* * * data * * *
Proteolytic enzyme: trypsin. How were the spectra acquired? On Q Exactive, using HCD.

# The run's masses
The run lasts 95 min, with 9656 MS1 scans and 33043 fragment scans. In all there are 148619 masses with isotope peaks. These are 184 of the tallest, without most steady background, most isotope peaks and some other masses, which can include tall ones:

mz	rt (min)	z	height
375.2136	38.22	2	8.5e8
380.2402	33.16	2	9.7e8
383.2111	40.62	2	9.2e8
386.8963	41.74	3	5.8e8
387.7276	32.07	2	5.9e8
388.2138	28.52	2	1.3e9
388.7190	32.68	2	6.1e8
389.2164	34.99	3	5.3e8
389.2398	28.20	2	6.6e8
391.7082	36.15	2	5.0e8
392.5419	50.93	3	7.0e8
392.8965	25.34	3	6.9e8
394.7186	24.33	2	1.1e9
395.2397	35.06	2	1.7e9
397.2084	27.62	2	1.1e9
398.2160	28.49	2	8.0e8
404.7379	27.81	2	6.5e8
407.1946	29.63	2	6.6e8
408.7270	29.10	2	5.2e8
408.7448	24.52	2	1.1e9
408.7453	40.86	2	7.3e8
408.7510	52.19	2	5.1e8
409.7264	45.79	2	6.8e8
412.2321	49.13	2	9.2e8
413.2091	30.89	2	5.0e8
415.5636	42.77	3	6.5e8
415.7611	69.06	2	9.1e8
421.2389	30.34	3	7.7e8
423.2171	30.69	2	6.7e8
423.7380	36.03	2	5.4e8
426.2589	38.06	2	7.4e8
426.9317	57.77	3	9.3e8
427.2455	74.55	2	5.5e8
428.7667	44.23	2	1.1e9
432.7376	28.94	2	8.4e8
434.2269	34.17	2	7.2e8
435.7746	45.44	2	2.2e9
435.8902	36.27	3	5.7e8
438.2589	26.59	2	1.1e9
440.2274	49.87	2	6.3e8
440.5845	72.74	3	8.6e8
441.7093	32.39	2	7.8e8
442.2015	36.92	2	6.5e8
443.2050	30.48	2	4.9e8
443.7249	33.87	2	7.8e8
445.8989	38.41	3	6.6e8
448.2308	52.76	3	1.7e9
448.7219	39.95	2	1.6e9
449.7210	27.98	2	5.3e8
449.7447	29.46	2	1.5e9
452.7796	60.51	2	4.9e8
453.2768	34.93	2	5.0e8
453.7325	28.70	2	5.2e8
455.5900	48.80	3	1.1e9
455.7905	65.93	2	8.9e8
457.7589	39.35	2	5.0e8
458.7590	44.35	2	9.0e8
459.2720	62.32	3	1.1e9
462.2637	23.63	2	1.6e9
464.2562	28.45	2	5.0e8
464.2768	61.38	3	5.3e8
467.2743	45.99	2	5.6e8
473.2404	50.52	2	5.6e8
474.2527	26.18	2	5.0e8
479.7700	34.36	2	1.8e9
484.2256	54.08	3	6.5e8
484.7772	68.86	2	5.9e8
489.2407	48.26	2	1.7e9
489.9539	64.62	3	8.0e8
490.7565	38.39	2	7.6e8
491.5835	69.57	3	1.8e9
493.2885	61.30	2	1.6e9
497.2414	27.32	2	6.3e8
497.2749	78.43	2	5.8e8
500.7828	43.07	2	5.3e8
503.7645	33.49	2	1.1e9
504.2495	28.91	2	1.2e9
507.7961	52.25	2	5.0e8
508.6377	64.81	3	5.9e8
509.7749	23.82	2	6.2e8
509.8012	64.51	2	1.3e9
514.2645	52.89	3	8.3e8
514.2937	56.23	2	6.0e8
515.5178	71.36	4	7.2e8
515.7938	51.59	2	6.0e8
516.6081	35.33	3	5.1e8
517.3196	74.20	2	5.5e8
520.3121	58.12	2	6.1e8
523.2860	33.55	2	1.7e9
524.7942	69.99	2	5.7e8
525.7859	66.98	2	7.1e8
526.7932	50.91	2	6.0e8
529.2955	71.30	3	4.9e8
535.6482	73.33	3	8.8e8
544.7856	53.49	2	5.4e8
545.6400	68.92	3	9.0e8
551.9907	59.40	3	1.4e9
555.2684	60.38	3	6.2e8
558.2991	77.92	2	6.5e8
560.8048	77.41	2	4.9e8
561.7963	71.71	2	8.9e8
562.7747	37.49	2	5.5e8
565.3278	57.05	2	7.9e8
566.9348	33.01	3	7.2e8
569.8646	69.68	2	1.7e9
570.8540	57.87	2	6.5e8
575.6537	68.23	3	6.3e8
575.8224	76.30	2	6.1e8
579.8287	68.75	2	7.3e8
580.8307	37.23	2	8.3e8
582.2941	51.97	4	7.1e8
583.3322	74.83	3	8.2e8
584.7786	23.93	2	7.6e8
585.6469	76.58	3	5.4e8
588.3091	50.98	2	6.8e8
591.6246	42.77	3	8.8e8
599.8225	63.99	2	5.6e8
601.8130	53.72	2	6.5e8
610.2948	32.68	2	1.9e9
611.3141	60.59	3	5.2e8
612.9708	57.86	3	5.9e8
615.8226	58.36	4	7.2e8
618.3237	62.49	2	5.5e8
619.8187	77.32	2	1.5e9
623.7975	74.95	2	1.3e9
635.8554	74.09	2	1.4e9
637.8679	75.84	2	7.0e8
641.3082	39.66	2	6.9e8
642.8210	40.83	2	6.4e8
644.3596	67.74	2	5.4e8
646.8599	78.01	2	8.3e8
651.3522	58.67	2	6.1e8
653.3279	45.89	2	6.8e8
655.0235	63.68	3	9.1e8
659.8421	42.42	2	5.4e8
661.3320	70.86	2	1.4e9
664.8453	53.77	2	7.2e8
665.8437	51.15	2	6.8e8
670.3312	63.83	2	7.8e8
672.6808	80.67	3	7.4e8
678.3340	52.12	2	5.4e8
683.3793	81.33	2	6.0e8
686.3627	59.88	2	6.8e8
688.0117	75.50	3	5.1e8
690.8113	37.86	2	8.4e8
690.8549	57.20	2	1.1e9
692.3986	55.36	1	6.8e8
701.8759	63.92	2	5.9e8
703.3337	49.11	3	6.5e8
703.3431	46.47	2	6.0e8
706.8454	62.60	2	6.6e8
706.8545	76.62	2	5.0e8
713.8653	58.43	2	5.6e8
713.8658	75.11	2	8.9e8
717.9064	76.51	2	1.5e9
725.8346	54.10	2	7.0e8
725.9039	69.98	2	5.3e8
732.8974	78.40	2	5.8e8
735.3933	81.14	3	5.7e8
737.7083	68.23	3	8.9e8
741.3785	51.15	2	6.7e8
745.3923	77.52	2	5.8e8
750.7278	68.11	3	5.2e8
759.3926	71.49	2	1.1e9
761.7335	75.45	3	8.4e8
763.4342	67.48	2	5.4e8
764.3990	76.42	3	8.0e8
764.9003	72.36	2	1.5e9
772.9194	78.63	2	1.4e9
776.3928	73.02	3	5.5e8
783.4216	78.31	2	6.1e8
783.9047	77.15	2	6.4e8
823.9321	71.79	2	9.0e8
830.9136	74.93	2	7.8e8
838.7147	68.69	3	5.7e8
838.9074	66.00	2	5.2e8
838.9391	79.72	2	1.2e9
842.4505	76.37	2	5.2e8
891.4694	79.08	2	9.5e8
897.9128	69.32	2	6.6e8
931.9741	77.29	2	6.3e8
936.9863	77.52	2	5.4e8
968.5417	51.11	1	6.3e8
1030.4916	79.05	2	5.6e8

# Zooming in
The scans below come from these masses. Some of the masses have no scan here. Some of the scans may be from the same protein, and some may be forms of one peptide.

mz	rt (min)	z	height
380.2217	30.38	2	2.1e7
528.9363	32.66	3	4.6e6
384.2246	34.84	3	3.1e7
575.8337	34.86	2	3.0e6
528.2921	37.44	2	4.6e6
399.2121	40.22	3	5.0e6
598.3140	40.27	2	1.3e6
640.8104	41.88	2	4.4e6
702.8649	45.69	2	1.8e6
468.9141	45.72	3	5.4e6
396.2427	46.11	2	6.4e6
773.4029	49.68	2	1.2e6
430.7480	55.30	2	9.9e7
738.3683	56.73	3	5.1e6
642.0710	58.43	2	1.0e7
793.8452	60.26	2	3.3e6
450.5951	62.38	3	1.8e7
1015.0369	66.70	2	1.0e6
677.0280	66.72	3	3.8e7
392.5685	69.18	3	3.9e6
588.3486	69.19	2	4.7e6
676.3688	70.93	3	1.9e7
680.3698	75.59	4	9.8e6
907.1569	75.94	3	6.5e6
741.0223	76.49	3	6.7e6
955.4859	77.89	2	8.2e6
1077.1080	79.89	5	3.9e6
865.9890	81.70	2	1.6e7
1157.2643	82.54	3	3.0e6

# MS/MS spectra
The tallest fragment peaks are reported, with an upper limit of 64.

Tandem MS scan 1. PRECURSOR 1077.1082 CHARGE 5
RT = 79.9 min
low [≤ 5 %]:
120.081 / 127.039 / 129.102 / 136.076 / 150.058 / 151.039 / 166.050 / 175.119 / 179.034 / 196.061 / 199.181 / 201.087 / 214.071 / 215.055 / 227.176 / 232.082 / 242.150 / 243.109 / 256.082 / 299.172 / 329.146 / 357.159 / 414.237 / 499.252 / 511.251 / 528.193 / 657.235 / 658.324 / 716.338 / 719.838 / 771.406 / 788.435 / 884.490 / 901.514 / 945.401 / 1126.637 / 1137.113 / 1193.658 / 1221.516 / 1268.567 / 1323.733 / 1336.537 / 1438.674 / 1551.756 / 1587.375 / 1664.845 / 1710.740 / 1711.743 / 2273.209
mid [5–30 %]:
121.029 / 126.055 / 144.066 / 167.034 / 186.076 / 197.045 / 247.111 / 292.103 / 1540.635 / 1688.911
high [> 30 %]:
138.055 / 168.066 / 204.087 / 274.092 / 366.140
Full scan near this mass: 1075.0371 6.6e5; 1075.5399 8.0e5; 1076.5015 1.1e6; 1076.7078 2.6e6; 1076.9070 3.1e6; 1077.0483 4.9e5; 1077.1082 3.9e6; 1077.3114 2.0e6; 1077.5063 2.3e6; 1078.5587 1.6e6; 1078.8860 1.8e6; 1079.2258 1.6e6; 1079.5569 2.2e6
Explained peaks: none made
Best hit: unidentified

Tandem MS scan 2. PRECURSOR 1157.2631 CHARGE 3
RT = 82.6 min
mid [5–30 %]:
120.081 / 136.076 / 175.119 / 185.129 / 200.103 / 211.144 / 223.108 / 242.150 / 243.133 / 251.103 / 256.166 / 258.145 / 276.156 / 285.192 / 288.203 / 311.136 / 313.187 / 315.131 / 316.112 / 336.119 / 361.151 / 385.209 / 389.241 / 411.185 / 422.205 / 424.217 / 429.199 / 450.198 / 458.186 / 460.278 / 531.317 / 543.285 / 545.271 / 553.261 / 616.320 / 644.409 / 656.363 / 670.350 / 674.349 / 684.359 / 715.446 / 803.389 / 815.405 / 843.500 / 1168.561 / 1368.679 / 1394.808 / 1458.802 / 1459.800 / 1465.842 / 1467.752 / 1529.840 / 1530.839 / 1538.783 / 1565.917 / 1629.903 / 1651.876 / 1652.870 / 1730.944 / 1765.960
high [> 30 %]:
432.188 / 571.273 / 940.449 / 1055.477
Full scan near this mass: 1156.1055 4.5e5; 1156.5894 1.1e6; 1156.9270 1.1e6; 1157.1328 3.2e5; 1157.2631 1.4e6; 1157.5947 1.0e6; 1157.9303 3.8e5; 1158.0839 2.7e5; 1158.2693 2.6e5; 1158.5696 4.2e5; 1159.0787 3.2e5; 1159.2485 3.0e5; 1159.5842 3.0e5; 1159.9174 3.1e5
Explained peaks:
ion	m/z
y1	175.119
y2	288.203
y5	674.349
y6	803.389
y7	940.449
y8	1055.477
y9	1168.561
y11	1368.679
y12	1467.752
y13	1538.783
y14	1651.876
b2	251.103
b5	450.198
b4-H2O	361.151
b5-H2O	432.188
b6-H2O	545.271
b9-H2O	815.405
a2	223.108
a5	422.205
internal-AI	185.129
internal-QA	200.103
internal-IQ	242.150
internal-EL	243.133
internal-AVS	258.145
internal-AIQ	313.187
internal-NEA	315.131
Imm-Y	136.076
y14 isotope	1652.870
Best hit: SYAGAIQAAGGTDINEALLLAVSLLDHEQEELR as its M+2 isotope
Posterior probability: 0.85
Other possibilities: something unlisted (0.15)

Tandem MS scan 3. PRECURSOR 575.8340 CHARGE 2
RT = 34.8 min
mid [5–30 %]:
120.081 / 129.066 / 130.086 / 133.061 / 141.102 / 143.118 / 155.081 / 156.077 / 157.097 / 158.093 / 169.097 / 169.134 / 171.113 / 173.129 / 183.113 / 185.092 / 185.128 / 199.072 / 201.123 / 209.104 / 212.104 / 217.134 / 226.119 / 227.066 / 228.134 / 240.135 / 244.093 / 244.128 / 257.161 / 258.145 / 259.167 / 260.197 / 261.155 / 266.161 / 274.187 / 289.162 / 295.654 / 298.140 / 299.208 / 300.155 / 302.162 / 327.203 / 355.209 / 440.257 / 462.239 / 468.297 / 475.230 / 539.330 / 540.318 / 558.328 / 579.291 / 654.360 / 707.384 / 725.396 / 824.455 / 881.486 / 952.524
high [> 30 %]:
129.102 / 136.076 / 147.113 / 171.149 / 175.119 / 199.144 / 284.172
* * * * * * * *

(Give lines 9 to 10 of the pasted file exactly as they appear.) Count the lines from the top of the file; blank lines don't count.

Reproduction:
387.7276	32.07	2	5.9e8
388.2138	28.52	2	1.3e9